Ananya Kadir first heard about the NeXXt Scholars Program while volunteering at the American Corner at the U.S. Embassy of Bangladesh in Dhaka, Bangladesh. She felt this program would be a perfect match aligning her passion for science, her desire to learn more about possible careers in science, technology, engineering, and mathematics (STEM) and her need for a mentor that could show her the ropes. Ananya is studying Computer Science at the College of St. Elizabeth as an International NeXXt Scholar and she attributes her success at the university thus far to the NeXXt Scholars Program. “The network has allowed me to see how enthusiastic everyone is about our success and equips us with tools to counteract the social obstacles we face as women in STEM”, says Ms. Kadir.
The NeXXt Scholars Program is an opportunity for young women from countries with Muslim-majority populations and their American counterparts to receive professional development, career support, and mentoring while studying STEM at U.S. women’s colleges. In addition to being paired with a professional mentor, each International NeXXt Scholar is also matched with a college-selected American NeXXt Scholar so the students can explore the Program together. The Program was inspired by the experience of a young woman from a conservative Muslim family who planned to attend Smith College in the United States to get her master’s degree in the sciences. Since living alone abroad was not culturally acceptable, the woman’s father expected to live with her throughout these studies. Smith College could not support a visa for her father and also did not support the idea. What gave this father the confidence to let his daughter pursue the degree alone in the U.S. was his high regard for science and the fact that this was a women’s college with single-sex housing. Since then, this young woman has been able to pursue a doctoral degree at a co-educational institution as her family’s support increased.
In the spring of 2014, NeXXt Scholars, mentors, and speakers convened in New York City at Barnard College for the second annual NeXXt Scholars meeting. The annual meeting is a venue for Scholars to develop skills for STEM success through networking, problem-solving, and team-building. At this year’s meeting, Scholars represented Bangladesh, Ethiopia, Morocco, Nigeria, the West Bank and Gaza, Tunisia, Turkmenistan, the United States, and Uzbekistan.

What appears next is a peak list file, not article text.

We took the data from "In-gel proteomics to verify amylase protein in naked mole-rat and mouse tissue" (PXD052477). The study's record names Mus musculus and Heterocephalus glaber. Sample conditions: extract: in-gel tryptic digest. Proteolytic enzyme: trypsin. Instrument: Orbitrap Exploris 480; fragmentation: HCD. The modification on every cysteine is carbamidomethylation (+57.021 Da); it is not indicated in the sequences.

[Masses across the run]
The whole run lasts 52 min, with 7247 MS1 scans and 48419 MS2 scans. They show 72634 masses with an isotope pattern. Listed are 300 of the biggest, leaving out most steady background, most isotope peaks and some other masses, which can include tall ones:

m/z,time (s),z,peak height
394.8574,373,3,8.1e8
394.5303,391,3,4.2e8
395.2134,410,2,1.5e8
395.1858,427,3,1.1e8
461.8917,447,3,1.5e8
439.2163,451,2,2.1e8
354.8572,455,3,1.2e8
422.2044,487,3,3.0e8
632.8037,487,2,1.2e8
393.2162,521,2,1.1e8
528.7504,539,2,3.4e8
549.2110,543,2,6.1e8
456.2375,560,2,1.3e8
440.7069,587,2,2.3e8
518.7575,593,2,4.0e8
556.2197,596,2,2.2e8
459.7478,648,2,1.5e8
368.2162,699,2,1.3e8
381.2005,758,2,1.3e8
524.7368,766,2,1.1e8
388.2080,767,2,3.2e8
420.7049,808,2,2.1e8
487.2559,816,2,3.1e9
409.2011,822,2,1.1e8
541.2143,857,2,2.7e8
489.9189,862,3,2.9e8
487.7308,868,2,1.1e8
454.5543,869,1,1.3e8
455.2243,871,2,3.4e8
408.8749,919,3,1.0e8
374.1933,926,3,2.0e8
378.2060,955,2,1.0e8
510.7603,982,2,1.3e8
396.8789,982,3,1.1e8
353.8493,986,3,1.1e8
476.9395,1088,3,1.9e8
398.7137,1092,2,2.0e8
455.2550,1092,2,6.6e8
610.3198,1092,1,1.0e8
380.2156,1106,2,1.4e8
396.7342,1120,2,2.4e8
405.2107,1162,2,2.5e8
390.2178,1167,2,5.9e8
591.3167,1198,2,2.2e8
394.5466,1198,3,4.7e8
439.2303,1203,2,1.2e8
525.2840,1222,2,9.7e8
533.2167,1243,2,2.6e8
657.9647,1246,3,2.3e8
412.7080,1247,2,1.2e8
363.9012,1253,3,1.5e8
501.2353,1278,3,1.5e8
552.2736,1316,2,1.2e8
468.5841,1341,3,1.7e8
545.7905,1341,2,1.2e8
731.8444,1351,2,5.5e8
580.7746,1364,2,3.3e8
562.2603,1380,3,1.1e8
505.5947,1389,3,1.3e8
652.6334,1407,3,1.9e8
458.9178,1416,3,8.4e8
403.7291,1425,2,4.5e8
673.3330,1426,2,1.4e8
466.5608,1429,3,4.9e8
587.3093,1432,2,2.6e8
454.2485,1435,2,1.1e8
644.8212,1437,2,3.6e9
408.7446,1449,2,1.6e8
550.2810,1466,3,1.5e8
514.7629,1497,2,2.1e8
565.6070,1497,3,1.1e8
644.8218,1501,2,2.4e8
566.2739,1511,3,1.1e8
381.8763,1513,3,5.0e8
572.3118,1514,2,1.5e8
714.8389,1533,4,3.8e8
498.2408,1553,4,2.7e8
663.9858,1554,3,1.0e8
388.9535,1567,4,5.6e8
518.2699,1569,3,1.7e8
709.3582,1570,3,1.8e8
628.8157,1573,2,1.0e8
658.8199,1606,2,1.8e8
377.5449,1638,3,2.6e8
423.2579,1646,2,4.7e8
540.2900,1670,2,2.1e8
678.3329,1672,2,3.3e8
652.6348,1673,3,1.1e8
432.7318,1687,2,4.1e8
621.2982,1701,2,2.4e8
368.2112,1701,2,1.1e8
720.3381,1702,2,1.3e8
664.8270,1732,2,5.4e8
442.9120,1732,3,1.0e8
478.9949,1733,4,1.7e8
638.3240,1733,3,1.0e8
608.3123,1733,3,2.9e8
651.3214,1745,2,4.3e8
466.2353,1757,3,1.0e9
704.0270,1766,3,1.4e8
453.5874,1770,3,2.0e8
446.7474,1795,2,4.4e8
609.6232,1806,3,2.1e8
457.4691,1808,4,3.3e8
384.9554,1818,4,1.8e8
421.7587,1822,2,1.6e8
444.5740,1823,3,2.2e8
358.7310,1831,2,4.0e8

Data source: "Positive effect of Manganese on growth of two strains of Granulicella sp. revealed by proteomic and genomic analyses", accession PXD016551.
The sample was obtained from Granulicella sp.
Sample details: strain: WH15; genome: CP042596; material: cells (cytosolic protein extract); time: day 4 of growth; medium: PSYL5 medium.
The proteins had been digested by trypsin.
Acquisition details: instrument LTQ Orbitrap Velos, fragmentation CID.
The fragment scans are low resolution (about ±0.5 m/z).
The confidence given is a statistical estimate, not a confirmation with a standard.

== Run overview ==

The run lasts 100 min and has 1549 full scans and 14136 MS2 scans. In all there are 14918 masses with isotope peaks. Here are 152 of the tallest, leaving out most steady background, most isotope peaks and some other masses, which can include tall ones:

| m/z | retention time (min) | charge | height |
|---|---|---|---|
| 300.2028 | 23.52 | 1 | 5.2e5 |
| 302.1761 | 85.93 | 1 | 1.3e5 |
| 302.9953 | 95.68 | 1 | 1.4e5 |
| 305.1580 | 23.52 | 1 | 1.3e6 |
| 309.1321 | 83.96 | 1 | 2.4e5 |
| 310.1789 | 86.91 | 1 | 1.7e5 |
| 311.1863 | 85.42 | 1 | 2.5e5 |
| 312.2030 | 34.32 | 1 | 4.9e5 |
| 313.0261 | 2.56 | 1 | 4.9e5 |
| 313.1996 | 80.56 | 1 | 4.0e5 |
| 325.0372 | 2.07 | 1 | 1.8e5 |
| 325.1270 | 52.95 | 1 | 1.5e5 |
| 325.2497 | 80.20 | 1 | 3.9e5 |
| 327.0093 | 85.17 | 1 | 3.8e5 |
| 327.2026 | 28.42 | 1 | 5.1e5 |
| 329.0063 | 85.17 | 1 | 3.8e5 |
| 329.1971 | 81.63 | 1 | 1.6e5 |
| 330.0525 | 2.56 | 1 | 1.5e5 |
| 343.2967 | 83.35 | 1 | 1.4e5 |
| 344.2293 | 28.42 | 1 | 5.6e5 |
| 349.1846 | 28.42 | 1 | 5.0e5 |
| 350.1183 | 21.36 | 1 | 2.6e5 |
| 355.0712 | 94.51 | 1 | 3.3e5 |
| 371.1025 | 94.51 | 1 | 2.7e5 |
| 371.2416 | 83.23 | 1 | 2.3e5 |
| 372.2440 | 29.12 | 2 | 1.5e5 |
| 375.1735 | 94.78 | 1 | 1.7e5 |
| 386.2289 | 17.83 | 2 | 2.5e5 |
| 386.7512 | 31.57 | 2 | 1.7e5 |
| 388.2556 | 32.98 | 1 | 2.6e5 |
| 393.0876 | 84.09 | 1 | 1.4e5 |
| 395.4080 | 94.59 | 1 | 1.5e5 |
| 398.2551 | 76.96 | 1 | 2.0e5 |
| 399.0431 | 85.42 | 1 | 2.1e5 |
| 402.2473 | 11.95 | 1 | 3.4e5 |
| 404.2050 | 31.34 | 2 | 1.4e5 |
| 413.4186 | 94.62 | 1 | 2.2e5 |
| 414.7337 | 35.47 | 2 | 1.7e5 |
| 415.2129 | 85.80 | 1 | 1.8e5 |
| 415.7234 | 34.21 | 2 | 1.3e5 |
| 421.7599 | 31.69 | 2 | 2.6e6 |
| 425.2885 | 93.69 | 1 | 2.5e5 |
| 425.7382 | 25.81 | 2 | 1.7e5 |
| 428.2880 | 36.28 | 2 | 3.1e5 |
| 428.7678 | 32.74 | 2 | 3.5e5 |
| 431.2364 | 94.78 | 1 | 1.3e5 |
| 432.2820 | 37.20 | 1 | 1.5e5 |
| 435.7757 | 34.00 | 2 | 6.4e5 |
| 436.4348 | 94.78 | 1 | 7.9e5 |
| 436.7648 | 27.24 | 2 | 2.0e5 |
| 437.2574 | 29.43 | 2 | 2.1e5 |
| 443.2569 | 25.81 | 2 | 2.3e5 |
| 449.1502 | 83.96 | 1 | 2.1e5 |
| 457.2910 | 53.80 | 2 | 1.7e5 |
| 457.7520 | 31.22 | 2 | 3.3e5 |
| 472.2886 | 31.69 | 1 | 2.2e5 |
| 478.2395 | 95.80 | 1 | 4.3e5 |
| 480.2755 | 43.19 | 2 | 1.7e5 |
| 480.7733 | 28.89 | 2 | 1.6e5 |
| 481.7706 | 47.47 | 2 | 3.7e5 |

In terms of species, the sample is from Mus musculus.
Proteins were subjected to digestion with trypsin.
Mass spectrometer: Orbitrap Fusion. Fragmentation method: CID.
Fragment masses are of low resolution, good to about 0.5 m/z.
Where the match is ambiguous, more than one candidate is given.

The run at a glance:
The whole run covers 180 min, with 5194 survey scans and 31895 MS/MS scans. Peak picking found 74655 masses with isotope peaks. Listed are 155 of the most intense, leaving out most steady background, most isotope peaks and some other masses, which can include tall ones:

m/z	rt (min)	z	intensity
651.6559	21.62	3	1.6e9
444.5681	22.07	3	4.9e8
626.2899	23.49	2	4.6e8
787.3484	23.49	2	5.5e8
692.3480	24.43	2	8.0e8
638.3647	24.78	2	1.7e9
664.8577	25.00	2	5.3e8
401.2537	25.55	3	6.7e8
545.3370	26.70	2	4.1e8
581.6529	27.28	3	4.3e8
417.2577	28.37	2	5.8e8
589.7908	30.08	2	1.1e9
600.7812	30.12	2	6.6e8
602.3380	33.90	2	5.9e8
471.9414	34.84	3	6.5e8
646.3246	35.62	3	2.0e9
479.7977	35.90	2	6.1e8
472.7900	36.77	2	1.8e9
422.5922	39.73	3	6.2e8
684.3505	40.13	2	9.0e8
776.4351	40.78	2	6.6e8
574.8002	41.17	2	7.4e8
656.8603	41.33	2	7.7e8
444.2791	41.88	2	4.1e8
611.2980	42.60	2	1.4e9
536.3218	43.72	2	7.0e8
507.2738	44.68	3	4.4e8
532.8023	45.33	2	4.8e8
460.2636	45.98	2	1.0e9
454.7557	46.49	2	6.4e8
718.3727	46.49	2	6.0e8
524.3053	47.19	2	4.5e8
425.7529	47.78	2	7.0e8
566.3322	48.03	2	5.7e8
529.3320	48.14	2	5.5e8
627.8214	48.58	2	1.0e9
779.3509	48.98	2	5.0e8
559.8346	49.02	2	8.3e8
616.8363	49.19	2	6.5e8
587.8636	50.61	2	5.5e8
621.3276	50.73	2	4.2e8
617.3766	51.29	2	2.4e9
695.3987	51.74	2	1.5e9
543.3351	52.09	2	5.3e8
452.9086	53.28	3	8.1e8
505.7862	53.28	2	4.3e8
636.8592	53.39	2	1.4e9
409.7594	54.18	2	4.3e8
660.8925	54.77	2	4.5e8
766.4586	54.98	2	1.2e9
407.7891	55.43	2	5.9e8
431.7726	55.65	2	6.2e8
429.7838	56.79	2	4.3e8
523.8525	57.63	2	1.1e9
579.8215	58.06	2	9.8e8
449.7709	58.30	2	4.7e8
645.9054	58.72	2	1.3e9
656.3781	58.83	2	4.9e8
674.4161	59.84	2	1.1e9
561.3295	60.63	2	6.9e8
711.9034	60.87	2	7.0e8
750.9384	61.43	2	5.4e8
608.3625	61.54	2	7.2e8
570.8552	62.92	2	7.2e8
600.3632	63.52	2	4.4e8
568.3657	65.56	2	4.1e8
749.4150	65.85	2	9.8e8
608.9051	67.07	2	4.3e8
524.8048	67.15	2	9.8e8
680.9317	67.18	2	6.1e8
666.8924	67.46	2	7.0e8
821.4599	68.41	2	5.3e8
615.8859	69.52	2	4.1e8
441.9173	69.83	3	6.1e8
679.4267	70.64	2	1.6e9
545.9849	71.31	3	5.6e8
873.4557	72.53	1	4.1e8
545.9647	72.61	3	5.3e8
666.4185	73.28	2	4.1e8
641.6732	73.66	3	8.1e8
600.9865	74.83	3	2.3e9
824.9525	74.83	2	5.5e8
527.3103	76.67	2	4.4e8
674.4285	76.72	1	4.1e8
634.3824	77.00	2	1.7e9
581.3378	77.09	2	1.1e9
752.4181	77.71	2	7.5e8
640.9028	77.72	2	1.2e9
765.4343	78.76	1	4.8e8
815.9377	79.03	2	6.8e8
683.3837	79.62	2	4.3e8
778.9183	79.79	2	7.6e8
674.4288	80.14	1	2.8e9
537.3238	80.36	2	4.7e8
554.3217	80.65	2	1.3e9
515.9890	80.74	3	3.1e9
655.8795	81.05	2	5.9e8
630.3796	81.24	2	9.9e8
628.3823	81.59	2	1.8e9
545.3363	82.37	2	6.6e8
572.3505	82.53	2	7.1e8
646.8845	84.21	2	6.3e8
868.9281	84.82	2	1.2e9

NeXXt Scholars is a unique mentorship program that recognizes the power of mentorship across cultural boundaries. A vital component of the Program is the role of senior mentors, successful women in STEM fields who volunteer their time and expertise to guide these young scientists and engineers. Dr. Christina Medina-Ramirez, a speaker at this year’s annual meeting, recalled that her success was “only possible with the guidance of great mentors and through research programs intended to increase the number of underrepresented minorities in STEM”. Harvard microbiologist Arpita Bose stressed the value of giving back: “Just knowing that I have the ability to help young women achieve their dreams in this rewarding field of STEM is a reward in itself” citing that networks like these increase confidence in the next generation of leaders and empower young women to use their scientific and technical training to contribute to the global community.
The NeXXt Scholars Program has the ambitious goal of increasing not only women’s participation but also retention in STEM careers. Engaging girls and young women in STEM careers is critical to bridge the growing talent gap in these sectors and provides economies with the diverse skills and perspectives needed to thrive. A STEM education gives women skills to improve living standards for their families and promotes scientific values like meritocracy, transparency, and data-driven decision-making.
NeXXt Scholars are also leaders on their college campuses. International NeXXt Scholar, Ghada Tafesh, of Gaza, is entering her junior year at Wilson College and was elected by her student body to serve as president of the Wilson College Student Government Association.
Perhaps Claudia Mazur, American NeXXt Scholar studying Geology at Mount Holyoke College summed it up best: “my mentor has definitely been the best part of the NeXXt Scholars Program. Her experiences and valuable insights are helpful when deciding what classes to take, writing a cover letter, applying to graduate school and so on. Most importantly, it is great to know that there is someone who wants to help me become successful”.
The State Department believes in the value of science, technology, and innovation partnerships—such as this collaboration with the New York Academy of Sciences— to provide promising avenues for empowering and educating women.
Join us as we empower the “NeXXt” generation of female STEM leaders. To apply for the Program or to find out more information, please refer to www.state.gov/e/stas/nexxt/ or email firstname.lastname@example.org.
About the Author: Frances Colon serves as Acting Science and Technology Advisor to the Secretary of State, in the Department of State's Bureau of Economic Growth, Energy, and the Environment (E). Follow @STASatState on Twitter for updates from the Office of the Science and Technology Adviser.